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Time limit for issuing notice u/s.148 — S. 149 and S. 150

Subject : Income Tax Law
Month-Year : May 2002
Author/s : Kishor Karia
Rajendra Chitale

Chartered Accountants
Topic : Time limit for issuing notice u/s.148 — S. 149 and S. 150
Article Details :

1.1   Introduction :

S. 147 of the Income-tax Act, 1961 (the Act) provides for assessments/reassessments of income escaping assessment subject to provisions contained in S. 148 to S. 153. This is popularly known as Reopening and Reassessment. For the purpose of making such Reassessment, notice u/s.148 is required to be issued after recording reasons for issuance of such notice (hereinafter referred to as ‘notice u/s.148 for reassessment’). Time limit for issuing such ‘notice u/s.148 for reassessment’ is provided in S. 149 which varies from 4 to 6 years (as per the amendment made by the Finance Act, 2001 with effect from 1-6-2001) depending upon the quantum of income escaping assessment. We are not concerned with other provisions dealing with time limit contained in these provisions for the issue to be considered in this write-up.

1.2  

S. 150(1) provides that the ‘notice u/s.148 for reassessment’ may be issued at any time for the purpose of making such reassessment in consequence of (or to give effect to) any finding or direction contained in an order passed : (a) by any authority in any proceedings under this Act by way of appeal, reference or revision (hereinafter referred to as ‘proceedings under this Act’) or (b) by a Court in any proceedings under any other Law [hereinafter referred to as ‘order of the Court passed under any other law’ — this part of the provision is introduced in S. 150(1) w.e.f. 1-4-1989]. These provisions override the provisions of S. 149 in which time limit (referred in para 1.1 above) for issuing ‘notice u/s.148 for reassessment’ are provided. Accordingly, notice u/s.148 can be issued at any time for making such reassessment for the purposes specified in S. 150(1) [hereinafter such notice is referred to as ‘consequential notice u/s.148 for reassessment’]. By and large, similar provisions are also made in S. 153 with which we are not concerned in this write-up.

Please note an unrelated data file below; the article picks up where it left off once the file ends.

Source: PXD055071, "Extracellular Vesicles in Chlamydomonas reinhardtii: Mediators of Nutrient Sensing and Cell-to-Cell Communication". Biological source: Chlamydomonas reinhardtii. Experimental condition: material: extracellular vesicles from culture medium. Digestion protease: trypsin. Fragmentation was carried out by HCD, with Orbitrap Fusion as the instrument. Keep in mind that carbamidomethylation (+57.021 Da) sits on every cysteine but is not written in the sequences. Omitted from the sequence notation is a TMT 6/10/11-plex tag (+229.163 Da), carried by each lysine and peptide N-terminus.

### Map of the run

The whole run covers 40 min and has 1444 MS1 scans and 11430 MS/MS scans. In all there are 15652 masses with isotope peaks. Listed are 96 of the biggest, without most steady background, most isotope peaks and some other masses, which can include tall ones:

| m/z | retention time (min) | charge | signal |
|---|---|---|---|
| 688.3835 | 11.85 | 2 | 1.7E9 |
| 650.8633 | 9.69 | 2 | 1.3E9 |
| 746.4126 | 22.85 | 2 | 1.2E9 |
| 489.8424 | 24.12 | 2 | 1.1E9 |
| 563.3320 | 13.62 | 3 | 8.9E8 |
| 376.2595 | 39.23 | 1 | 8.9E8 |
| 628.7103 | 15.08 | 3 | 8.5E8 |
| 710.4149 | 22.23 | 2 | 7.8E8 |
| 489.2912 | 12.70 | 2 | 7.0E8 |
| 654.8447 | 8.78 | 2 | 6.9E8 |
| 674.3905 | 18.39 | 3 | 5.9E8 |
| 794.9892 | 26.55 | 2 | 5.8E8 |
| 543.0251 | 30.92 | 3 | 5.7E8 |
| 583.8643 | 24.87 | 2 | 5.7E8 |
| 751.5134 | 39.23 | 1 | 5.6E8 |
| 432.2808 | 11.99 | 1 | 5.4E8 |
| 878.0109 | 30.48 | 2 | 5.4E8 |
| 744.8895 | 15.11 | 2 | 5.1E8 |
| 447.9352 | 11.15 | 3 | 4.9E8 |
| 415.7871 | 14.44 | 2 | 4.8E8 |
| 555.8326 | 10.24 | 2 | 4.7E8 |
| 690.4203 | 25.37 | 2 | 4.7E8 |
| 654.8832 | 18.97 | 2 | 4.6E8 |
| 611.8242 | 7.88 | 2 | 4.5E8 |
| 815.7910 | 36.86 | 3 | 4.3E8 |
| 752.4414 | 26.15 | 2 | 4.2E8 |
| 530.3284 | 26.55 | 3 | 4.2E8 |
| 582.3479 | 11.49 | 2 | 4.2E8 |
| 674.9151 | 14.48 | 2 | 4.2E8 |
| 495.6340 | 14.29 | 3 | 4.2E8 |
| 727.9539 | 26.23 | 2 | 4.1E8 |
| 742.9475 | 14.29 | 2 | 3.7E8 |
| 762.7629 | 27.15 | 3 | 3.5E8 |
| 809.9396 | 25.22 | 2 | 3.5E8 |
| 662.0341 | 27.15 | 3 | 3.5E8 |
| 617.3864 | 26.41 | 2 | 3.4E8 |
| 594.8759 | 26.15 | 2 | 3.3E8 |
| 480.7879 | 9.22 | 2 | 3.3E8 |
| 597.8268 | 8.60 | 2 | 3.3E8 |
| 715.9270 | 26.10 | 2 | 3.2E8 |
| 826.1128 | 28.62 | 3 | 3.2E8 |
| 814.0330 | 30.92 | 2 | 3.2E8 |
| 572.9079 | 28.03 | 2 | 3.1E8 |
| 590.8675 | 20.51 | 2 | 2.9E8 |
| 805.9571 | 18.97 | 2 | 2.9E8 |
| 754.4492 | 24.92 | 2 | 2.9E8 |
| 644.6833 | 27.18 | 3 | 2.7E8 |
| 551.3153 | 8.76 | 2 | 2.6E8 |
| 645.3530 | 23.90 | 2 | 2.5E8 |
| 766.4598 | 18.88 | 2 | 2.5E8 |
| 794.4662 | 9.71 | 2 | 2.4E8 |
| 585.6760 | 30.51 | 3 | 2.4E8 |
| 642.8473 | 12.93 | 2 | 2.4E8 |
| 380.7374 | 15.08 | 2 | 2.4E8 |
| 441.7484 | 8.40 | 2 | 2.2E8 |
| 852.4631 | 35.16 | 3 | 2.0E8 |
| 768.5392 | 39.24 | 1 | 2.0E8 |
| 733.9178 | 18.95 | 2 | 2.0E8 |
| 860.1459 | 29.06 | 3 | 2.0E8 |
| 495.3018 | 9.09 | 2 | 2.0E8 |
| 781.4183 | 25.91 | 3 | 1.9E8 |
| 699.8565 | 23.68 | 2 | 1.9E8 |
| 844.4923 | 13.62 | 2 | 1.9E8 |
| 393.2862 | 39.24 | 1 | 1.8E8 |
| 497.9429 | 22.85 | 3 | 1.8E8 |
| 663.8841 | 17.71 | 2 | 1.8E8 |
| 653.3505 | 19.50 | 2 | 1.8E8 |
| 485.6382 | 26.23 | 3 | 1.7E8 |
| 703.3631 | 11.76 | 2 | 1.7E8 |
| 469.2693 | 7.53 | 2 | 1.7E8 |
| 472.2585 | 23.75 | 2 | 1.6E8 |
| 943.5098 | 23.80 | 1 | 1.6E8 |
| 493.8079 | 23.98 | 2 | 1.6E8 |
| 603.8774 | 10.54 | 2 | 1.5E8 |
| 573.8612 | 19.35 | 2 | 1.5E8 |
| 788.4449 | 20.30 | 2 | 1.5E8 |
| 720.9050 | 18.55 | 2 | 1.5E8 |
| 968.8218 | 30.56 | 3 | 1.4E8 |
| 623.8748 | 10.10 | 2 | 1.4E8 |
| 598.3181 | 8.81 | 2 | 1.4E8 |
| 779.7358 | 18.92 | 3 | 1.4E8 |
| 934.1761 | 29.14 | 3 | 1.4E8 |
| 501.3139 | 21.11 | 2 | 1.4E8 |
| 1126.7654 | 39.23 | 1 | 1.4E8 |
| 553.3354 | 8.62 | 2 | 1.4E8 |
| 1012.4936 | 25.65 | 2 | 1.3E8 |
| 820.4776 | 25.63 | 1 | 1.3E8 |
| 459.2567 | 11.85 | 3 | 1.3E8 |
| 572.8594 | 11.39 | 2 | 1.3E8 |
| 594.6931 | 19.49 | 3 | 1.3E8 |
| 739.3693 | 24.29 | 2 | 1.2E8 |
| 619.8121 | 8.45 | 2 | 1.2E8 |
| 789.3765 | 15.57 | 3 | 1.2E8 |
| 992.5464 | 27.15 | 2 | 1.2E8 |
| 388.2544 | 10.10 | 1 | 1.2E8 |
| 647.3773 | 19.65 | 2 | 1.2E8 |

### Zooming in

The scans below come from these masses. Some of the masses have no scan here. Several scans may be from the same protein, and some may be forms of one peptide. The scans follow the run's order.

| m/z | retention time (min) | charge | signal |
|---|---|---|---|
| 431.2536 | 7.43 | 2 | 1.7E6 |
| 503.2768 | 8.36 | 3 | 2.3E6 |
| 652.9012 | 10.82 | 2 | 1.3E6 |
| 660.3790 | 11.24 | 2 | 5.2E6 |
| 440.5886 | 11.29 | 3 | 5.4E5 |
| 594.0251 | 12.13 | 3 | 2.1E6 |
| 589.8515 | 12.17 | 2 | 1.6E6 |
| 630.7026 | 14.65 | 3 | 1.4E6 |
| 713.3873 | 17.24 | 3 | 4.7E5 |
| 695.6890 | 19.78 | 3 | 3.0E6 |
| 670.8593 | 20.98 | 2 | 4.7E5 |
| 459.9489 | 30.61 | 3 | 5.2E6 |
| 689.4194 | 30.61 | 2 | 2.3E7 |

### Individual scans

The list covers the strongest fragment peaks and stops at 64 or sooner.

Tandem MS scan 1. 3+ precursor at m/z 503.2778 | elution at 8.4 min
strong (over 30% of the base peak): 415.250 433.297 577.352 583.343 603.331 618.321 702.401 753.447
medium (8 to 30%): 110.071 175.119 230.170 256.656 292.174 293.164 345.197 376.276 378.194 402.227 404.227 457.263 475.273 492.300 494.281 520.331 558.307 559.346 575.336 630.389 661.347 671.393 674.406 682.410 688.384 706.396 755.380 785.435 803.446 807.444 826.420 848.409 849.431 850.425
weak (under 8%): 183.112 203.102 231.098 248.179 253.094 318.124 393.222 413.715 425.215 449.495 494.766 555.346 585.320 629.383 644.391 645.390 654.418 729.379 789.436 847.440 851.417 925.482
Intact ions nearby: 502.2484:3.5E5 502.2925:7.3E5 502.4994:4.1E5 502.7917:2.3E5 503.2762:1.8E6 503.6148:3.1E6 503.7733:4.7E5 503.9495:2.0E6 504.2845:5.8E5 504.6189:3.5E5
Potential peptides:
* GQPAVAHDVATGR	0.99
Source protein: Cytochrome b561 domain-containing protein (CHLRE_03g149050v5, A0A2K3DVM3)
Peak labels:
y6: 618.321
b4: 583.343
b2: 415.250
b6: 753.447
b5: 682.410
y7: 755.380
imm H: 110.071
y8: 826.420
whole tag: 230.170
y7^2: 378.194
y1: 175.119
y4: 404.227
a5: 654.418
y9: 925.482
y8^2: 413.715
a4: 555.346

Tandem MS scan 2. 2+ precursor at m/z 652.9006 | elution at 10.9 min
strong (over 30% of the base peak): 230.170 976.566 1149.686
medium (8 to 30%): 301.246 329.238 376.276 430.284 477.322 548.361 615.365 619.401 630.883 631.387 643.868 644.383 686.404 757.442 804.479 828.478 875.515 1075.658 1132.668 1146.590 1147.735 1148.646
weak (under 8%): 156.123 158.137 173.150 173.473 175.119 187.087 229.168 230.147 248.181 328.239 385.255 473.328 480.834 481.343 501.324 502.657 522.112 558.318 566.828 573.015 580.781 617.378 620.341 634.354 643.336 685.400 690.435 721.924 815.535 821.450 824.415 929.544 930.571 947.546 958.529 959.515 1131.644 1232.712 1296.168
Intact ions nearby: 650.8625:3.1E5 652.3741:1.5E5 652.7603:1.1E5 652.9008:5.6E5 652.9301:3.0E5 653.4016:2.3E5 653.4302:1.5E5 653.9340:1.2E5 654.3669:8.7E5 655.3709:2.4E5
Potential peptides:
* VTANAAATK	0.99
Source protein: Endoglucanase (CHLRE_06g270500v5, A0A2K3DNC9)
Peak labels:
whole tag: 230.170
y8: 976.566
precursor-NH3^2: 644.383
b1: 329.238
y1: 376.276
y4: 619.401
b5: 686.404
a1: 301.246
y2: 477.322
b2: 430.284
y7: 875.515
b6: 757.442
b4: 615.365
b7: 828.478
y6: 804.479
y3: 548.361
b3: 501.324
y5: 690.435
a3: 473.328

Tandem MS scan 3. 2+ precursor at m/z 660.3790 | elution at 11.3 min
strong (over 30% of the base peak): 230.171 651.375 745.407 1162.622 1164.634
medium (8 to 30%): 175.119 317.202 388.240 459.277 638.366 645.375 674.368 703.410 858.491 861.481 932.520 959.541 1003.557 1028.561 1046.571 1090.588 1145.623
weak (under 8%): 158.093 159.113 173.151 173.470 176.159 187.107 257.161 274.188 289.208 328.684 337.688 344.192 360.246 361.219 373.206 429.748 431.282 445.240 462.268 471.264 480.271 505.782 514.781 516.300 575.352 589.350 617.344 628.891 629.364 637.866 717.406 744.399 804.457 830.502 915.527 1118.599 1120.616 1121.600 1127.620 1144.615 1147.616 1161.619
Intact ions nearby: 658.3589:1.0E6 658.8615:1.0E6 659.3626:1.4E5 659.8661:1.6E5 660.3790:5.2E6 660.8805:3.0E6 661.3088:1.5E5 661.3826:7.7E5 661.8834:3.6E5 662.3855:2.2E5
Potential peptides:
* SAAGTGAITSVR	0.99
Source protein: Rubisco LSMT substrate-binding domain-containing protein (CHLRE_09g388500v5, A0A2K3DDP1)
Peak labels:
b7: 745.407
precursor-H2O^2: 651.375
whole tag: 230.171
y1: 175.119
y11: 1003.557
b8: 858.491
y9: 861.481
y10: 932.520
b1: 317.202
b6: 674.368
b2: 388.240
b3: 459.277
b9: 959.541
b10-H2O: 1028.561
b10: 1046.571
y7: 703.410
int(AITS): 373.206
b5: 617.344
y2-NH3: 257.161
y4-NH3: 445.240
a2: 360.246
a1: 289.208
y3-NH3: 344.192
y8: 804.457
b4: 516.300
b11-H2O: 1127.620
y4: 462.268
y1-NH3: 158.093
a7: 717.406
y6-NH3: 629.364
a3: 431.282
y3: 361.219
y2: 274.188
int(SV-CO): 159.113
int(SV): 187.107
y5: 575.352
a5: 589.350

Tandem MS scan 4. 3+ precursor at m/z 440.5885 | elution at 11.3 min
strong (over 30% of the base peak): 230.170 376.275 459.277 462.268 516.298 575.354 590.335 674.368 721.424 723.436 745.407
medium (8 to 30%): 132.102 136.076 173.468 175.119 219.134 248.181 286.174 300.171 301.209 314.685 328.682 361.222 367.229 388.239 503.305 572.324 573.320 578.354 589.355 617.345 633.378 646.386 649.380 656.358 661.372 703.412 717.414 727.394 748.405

1.3  

S. 150(2) provides that the provisions of S. 150(1) shall not apply in a case where the ‘consequential notice u/s.148 for reassessment’ is to be issued for an assessment year of which such reassessment could not have been made (applying time limit contained in other provisions of the Act) at the time when the order which was the subject matter of the appeal, reference, etc. was made. Accordingly, S. 150(2) provides limitation for issuing ‘consequential notice u/s.148 for reassessment’ (hereinafter referred to as ‘limitation on issue of consequential notice u/s.148 for reassessment’). We may also state that no specific amendment has been made in S. 150(2) in 1989 to include reference to ‘order of the Court passed under any other law’.

1.4  

In the past, the issue had come up as to whether ‘limitation on issue of consequential notice u/s.148 for reassessment’ provided in S. 150(2) applies to a case where ‘consequential notice u/s.148 for reassessment’ has to be issued on account of the finding or direction given in the ‘order of the Court passed under any other Law’ since there is no specific reference to such an order u/s.150(2). The Delhi High Court in the case of K. M. Sharma had taken a view that ‘limitation on issue of consequential notice u/s.148 for reassessment’ is not applicable if such notice is to be issued in consequence of (or for giving effect to) any finding or direction contained in any ‘order of the Court passed under any other Law’.

1.5  

The judgement of the Delhi High Court referred to in para 1.4 above came up for consideration before the Apex Court recently, and the issue referred to in para 1.4 has now been decided by the Apex Court. Therefore, it is thought fit to consider the same in this column.

K. M. Sharma v. ITO — 221 ITR 202 (Del.) :